The incident caused Chessa to undergo a personal crisis, emotionally, mentally and spiritually. Later he would go on to say that this was the time in his life where he had completely lost faith in humanity, having bordered on such thoughts through his battle with OCD and both family and trust issues. After an overlong investigation in which the Army attempted to shift blame over to Chessa for his ‘pre-existing conditions’, the case was settled on the black and white basis that whatever state Chessa was ‘already in’ at the time of his incident, the Army failed to enact a basic protocol, placed a soldier’s life in near-fatal danger, and subsequently attempted to cover it up. Chessa was shortly after admitted to a local hospital where he battled daily with panic attacks, PTSD symptoms and SABD (Social Adjustment Behaviour Disorder) – conditions he was diagnosed with during psychiatric appointments which took place. For his first few nights in Hospital, Chessa requested paper and pencil so that he could draw in bed to pass the time, and also to calm himself.
2008 – 2011 – The First Works & Tattoos
Whilst the bureaucracy and paperwork of Chessa’s high security military case went through its several exhaustive stages, Chessa was released from hospital and sent on convalescence leave to await further steps towards his eventual medical discharge from the Army. He had initially wanted simply to transfer units, attempting to ‘keep his head down’ and return to work, but after he was told this would be impossible, he elected instead to fully pursue a path out of the Army.
It was during this extended time of paid convalescence and ‘heightened, emotionally numb life limbo’ in Canberra, at the Chessa family’s then-home in The Causeway, Kingston, that Chessa made his first series of abstract works, called The First Works, many of which can be seen in their vectorised form on this site. These vectorised versions are largely all that remains, as Chessa’s state of prolonged mental isolation and accompanying struggles at the time led him to either destroy, discard or give away almost all of the originals. Two ill-fated relationships, including his first, contributed to this.
By early 2008, Chessa had been spending almost all day indoors drawing, with the rest of his spare time dedicated to taking up the Unicycle, contending with Rehabilitation Appointments (which he largely ignored at the time), and planning extensive patternwork tattooing works on himself. Once he was officially discharged in July of 2008, Chessa moved to Sydney on the excuse of wanting to pursue a career as a Personal Trainer (after the Army).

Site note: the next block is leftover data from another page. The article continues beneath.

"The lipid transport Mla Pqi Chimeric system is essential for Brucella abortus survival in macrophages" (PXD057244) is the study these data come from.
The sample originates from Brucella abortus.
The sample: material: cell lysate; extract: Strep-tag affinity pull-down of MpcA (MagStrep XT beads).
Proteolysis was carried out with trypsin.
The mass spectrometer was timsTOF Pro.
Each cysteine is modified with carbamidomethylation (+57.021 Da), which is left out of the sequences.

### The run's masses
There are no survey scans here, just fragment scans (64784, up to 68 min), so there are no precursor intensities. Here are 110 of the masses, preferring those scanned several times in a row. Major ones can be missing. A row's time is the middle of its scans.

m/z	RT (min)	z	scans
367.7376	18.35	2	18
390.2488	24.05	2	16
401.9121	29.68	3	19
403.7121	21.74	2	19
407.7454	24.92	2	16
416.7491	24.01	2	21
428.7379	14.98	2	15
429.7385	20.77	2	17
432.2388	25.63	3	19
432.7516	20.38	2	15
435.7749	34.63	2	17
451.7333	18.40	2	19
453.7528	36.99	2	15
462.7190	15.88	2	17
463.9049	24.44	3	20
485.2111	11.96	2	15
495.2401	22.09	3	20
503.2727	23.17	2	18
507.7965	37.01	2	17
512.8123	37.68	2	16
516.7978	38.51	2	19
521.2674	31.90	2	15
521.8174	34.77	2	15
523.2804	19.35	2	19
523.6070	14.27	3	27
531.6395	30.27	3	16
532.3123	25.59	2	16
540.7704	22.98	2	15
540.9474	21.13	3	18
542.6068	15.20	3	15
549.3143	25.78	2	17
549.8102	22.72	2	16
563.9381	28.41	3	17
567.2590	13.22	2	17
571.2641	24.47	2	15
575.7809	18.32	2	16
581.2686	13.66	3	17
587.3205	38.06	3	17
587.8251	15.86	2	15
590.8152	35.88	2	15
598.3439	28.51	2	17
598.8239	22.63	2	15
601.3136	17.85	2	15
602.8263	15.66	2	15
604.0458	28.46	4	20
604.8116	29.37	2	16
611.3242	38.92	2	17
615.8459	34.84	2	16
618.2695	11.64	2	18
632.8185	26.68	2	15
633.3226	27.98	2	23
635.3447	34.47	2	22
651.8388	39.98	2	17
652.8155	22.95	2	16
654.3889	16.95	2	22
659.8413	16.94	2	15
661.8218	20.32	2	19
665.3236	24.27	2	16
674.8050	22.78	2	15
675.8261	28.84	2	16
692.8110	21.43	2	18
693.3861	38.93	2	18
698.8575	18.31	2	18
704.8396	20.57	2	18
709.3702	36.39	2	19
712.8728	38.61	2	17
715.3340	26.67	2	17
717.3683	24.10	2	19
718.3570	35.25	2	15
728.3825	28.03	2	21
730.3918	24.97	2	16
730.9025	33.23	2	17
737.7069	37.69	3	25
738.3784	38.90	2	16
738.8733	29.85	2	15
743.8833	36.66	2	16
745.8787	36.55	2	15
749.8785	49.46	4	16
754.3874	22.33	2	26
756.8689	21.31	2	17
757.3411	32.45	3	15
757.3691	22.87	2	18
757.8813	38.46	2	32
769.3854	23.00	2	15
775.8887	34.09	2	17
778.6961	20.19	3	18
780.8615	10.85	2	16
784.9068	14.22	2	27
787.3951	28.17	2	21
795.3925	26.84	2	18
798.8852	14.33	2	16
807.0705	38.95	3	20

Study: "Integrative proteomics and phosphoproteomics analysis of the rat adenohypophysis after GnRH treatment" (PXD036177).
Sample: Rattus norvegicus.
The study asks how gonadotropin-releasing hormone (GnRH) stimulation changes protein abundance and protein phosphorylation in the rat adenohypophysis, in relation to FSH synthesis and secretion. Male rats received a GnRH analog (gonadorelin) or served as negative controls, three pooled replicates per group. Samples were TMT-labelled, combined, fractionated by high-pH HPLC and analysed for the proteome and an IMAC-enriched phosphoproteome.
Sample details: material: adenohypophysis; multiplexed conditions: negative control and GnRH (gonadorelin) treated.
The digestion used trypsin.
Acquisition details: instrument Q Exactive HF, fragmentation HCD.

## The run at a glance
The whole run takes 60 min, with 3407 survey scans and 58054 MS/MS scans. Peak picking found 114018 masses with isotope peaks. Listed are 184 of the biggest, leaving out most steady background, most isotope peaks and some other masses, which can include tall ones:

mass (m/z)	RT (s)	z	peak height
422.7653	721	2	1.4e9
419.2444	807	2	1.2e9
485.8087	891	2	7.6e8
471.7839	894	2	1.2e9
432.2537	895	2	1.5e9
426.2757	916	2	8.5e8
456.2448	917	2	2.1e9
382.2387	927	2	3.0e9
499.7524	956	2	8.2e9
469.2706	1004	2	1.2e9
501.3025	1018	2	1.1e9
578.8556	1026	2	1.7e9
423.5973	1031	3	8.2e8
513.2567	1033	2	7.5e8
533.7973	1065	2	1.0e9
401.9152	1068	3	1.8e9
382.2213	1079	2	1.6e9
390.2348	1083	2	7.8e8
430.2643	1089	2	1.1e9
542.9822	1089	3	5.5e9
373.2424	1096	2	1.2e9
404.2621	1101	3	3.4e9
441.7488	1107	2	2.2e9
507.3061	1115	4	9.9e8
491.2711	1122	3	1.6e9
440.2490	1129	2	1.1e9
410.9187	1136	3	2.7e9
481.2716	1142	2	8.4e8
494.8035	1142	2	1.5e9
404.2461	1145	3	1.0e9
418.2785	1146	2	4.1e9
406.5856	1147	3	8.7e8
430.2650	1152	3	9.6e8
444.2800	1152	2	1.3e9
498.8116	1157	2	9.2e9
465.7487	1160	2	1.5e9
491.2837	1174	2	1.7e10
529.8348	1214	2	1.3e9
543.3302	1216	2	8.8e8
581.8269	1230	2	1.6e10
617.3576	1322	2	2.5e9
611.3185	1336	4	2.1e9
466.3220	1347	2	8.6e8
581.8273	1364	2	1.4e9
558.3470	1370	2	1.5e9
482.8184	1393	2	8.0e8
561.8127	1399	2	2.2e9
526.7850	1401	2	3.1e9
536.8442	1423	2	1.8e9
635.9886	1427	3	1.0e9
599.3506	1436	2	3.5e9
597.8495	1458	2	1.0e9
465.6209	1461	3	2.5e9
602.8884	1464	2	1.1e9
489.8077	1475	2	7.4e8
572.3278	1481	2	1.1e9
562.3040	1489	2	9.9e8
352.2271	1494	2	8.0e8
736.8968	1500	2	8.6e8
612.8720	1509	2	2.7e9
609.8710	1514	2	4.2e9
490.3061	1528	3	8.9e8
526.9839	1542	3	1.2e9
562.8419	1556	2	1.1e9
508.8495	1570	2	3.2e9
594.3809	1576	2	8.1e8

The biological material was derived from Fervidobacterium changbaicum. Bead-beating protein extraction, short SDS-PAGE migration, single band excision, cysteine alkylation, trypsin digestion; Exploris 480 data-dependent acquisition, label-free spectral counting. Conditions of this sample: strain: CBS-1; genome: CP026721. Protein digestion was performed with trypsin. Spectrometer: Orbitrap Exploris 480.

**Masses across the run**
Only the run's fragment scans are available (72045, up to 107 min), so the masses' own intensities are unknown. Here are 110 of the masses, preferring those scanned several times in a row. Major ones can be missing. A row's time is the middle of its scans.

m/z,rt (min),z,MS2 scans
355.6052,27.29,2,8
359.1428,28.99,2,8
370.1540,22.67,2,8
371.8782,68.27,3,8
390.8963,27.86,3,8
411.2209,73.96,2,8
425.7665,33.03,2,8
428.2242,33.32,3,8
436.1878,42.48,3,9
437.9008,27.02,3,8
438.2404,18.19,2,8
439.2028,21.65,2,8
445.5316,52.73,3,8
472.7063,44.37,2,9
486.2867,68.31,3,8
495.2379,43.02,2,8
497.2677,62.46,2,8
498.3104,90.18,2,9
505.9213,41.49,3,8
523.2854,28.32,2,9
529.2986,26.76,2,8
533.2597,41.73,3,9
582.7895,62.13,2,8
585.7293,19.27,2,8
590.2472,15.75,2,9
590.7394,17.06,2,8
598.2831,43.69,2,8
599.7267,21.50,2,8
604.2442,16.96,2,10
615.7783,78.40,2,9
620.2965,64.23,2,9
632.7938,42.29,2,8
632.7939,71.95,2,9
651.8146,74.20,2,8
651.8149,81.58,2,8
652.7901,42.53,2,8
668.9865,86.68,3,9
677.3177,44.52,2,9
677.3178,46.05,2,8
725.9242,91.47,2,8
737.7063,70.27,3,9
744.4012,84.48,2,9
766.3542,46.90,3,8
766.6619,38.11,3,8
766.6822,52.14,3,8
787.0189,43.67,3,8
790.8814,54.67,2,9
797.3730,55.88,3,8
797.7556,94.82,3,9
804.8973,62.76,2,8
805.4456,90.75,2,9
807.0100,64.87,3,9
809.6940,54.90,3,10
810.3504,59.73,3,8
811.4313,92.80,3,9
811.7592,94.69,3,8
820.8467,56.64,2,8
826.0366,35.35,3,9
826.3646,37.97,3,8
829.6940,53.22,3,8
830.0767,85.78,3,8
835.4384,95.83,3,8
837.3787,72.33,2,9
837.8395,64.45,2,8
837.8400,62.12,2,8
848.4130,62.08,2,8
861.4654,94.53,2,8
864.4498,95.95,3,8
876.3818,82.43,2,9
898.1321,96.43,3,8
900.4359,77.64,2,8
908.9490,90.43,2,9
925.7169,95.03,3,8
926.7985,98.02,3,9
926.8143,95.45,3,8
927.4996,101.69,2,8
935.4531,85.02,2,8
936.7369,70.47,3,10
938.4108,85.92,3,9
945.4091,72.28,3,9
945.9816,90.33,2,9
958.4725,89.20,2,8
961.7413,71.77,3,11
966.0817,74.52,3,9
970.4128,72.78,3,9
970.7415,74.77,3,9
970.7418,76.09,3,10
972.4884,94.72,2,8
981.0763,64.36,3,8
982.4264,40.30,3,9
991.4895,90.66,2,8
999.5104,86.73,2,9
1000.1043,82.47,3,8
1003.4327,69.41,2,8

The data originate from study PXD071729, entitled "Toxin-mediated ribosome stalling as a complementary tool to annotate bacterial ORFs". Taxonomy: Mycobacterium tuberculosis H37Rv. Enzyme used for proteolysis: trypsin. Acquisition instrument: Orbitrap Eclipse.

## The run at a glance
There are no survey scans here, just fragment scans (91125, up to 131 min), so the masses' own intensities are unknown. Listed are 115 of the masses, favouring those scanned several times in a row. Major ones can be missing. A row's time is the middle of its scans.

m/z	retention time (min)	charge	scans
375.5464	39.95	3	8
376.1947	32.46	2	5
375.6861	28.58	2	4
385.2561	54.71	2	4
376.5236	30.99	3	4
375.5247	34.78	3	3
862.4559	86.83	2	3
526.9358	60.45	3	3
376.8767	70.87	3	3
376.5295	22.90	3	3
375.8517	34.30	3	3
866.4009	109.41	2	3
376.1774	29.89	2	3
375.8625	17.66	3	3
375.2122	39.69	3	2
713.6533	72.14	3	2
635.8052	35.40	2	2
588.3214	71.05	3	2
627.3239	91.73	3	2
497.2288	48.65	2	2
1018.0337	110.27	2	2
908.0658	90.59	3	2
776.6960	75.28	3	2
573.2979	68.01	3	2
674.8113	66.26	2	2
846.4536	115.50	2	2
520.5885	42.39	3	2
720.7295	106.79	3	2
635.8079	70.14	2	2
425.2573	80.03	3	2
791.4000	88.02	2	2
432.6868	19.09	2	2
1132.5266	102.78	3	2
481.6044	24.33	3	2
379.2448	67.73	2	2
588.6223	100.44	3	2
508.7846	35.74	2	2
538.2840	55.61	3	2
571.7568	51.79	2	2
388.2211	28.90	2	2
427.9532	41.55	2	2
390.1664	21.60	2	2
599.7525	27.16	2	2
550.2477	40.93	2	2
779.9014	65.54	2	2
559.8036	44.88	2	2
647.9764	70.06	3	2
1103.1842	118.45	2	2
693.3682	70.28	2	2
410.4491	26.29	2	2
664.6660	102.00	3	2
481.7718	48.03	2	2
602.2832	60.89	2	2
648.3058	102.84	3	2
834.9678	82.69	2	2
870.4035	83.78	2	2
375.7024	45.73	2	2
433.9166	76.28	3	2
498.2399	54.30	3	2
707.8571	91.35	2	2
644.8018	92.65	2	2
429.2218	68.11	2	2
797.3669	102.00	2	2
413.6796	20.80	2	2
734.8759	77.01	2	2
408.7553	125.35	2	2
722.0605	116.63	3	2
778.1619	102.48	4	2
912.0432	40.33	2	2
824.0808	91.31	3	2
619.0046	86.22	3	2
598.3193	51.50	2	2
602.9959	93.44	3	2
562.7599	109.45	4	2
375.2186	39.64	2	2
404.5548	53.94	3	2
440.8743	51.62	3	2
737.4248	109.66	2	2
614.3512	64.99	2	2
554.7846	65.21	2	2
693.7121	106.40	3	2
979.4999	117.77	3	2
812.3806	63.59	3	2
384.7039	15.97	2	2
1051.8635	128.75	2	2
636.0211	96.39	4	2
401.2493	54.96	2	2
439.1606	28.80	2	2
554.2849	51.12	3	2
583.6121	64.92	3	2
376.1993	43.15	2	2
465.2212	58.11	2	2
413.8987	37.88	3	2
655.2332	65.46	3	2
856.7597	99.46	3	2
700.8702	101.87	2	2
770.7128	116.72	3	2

The very first tattoo Chessa acquired was, appropriately, the very first sigil he designed in French class, ‘The Sigil of the Ardent Pravity’. His rationale at the time for having the tattoos applied were that, to him, they felt like his ‘existence crutches’ – he felt that having such a permanent mark of his ‘true nature’, as an artist, on his skin would ‘counteract’ the very nearly permanent state of death he almost experienced as a consequence of turning his back on his true purpose in life. Chessa’s rationalisations for this self-harm would ebb and shift as the years went by.
In late 2011, now covered on his chest and most of his left and right arms in his various ‘healing, metaphysical glyphs’, he moved to Melbourne with his parents. A large portion of Chessa’s works were destroyed by the artist himself, apparently having chosen to vent his sadness and frustration at various then-occuring personal life issues by tearing up piles of his own art. With 2012, Chessa resolved to properly commit himself to his theretofore neglected Rehabilitation from his Army incident.
2012 – 2014 – Rehabilitation & Exhibitions
With the support of his current partner, Chessa successfully completed rehabilitation, got out of debt, shed his plan for further tattoos (coming to realise their true nature as trauma-induced self harm and coming to peace with them as such), enrolled into University and began earnest employment within the Australian Public Service. During this time Chessa had two successful exhibitions of his works in Canberra, overcoming his long-abiding shyness and self-effacing streak when it came to his art, again with his partner’s help. With this closure on the past few years reached, Chessa has ceased his First Works period and has since shifted his focus towards sharing his story, pursuing other forms of creativity, and becoming a proponent of Art Therapy, commencing his own custom practice.
2015 – Current Trajectory
With the launch of the new archival online store and site, Chessa has begun a new stage in his life of expressing his creativity, known as The Second Works. These constitute his Art Therapy Practice (albertchessa.com), his creativity initiative Quantumyth (quantumyth.com), and his YouTube channel TweedyGamer (tweedygamer.com). Chessa intends to eventually collate his First series of personal art therapy works with those he will produce alongside his Art Therapy Practice into a multi-volume art book set combining psychoanalysis, spirituality, self help & art therapy into a resource for use in cases similar or analogous to his own, or those of his clients.